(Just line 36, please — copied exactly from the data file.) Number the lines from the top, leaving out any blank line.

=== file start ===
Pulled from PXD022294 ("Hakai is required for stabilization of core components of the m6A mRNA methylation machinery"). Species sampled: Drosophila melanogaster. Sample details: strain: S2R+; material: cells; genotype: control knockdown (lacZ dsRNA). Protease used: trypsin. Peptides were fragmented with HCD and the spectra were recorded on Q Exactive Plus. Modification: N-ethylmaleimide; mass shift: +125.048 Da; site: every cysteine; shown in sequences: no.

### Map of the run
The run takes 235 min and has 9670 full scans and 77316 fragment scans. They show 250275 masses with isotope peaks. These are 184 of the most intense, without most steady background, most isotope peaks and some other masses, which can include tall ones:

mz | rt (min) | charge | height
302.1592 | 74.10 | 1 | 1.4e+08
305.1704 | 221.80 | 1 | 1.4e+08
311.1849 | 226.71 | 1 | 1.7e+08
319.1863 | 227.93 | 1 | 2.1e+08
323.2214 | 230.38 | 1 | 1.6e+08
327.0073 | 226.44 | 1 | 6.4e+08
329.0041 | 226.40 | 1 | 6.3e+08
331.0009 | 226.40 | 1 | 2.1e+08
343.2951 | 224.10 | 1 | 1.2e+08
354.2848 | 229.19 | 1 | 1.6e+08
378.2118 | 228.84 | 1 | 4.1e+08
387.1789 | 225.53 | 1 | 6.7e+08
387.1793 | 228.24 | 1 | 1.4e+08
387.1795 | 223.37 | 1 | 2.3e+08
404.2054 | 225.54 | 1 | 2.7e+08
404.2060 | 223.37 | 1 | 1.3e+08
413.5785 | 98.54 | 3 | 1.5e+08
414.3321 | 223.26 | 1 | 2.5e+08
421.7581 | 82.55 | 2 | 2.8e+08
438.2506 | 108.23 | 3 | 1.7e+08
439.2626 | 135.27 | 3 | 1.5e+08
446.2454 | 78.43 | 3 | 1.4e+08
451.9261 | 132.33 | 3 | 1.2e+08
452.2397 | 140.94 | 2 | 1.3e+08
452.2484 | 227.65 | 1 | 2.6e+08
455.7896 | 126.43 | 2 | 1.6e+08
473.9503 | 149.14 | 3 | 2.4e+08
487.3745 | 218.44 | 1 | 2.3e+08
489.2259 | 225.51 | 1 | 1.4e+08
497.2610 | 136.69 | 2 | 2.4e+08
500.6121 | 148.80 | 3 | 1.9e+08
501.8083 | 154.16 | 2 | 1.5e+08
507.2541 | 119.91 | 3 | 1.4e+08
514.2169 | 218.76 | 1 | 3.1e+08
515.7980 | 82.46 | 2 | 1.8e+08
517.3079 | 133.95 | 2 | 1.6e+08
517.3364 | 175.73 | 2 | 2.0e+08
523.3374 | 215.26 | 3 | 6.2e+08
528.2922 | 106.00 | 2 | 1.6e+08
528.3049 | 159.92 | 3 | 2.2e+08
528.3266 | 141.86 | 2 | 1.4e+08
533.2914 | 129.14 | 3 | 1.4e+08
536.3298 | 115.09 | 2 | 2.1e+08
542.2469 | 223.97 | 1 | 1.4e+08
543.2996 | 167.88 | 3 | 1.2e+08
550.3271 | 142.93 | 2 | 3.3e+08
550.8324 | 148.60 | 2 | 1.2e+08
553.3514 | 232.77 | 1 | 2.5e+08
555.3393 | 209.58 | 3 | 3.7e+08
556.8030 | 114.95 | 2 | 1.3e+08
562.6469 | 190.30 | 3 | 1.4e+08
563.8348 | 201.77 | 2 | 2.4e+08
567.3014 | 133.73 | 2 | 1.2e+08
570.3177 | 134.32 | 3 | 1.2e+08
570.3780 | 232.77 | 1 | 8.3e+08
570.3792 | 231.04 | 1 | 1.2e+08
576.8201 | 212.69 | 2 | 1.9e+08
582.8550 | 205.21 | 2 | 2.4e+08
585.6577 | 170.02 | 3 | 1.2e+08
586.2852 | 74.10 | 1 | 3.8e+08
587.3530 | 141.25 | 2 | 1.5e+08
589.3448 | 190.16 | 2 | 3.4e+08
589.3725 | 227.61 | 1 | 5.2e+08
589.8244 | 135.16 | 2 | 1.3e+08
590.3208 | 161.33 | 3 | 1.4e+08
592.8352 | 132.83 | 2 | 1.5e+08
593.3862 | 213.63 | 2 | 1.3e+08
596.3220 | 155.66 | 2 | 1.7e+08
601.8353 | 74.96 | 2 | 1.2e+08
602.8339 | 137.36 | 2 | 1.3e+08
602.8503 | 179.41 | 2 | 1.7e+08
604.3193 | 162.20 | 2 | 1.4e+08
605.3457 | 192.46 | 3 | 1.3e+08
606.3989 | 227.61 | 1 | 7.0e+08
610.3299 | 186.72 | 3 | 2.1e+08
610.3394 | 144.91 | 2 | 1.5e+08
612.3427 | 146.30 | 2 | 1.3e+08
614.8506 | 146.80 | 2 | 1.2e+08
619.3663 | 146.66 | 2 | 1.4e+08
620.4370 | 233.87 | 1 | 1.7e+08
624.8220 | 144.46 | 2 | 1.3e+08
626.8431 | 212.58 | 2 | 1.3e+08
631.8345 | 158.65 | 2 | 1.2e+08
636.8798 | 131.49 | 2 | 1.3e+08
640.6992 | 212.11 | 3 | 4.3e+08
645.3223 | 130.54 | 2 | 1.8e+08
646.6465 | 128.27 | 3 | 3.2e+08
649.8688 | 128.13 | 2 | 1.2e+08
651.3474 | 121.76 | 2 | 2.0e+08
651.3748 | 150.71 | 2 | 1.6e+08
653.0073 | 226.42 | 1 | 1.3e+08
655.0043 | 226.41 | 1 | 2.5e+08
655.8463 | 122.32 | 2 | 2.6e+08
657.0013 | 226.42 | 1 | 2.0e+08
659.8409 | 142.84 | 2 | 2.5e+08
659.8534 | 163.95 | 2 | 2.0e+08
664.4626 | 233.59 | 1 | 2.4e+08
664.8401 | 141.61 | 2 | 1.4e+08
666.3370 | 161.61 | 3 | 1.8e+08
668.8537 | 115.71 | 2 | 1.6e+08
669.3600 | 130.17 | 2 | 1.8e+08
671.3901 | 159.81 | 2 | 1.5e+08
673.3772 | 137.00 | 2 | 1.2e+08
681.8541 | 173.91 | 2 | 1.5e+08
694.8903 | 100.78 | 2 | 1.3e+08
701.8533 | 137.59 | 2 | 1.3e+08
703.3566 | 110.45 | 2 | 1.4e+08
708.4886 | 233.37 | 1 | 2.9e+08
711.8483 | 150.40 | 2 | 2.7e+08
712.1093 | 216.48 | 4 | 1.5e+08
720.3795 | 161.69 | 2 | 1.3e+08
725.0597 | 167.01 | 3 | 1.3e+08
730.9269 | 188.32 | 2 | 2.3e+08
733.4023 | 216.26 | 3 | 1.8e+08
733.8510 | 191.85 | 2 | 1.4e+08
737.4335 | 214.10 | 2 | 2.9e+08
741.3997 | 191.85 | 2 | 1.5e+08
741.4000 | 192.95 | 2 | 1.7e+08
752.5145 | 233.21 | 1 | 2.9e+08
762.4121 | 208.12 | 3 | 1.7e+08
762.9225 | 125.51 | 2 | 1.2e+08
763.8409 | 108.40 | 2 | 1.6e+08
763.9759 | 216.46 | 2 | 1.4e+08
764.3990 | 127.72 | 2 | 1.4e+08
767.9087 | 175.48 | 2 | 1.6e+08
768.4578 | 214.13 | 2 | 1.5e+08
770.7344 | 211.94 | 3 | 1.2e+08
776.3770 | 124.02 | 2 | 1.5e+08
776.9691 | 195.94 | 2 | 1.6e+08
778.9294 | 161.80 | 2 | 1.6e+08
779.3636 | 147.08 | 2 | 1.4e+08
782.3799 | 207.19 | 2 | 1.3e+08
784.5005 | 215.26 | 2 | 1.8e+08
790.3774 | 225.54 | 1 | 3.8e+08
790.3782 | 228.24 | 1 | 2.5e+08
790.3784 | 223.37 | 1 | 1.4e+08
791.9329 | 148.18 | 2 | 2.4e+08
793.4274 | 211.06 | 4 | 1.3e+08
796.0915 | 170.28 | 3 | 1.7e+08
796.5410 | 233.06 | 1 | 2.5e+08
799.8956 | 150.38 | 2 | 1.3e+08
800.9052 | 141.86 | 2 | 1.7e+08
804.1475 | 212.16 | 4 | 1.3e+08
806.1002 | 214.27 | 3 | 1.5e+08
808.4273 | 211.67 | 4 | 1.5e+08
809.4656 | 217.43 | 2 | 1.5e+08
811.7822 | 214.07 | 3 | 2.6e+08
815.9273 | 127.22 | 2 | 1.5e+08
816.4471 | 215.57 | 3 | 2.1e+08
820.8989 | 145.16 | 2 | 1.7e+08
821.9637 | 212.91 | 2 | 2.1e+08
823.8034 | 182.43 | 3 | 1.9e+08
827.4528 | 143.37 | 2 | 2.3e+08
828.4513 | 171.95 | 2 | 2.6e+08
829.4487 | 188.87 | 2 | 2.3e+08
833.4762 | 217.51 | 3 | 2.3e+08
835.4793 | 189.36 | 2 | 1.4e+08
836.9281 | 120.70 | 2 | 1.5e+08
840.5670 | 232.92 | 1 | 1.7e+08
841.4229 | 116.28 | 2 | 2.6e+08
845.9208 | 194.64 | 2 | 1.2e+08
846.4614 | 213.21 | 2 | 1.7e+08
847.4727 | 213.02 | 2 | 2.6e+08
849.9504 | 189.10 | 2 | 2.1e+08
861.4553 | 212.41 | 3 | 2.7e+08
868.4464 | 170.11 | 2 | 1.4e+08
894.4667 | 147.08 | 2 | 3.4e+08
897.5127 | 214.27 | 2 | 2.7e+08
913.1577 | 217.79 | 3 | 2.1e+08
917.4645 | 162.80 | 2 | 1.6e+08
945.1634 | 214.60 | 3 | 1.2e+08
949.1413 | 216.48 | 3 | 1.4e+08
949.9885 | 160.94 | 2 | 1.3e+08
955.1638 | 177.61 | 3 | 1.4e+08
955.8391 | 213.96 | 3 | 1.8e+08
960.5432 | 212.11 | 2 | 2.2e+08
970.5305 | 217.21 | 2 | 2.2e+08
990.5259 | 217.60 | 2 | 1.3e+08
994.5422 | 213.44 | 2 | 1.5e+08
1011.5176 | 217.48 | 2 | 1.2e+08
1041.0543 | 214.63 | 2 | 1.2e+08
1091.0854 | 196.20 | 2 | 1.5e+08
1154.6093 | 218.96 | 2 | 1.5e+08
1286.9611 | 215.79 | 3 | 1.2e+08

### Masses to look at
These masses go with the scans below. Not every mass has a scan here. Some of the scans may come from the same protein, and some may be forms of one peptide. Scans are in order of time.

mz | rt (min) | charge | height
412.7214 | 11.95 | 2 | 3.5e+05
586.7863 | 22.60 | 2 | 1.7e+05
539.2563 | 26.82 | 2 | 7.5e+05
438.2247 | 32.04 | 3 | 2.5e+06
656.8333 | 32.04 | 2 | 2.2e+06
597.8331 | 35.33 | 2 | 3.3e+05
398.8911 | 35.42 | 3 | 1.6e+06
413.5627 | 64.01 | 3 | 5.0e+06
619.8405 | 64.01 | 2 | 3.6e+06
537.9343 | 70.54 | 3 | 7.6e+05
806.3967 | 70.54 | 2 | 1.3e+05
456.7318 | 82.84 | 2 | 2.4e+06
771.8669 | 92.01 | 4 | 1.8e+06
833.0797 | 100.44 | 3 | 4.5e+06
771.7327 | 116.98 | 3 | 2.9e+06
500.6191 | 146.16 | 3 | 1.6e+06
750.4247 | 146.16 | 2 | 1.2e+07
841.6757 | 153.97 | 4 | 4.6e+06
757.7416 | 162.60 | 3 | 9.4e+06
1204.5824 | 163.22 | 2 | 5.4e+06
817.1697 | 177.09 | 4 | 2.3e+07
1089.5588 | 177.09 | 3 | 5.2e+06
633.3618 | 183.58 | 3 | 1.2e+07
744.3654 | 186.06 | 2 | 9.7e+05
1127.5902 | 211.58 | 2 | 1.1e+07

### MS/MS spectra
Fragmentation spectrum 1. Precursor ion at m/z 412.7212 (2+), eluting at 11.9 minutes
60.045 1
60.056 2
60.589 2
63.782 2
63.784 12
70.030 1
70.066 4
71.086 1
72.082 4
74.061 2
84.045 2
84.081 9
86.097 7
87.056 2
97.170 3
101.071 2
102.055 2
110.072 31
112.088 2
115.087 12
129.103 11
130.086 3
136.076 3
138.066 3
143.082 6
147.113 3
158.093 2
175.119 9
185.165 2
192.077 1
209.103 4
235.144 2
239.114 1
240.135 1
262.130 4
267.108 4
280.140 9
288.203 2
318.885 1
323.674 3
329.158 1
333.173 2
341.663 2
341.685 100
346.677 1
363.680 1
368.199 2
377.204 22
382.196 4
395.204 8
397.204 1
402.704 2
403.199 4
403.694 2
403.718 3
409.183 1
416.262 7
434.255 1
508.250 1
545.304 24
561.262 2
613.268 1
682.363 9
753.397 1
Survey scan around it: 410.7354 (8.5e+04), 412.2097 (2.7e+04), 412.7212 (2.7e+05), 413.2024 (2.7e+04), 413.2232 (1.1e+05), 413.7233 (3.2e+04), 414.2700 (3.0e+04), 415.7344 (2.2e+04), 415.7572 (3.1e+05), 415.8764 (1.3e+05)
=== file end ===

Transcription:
501.8083 | 154.16 | 2 | 1.5e+08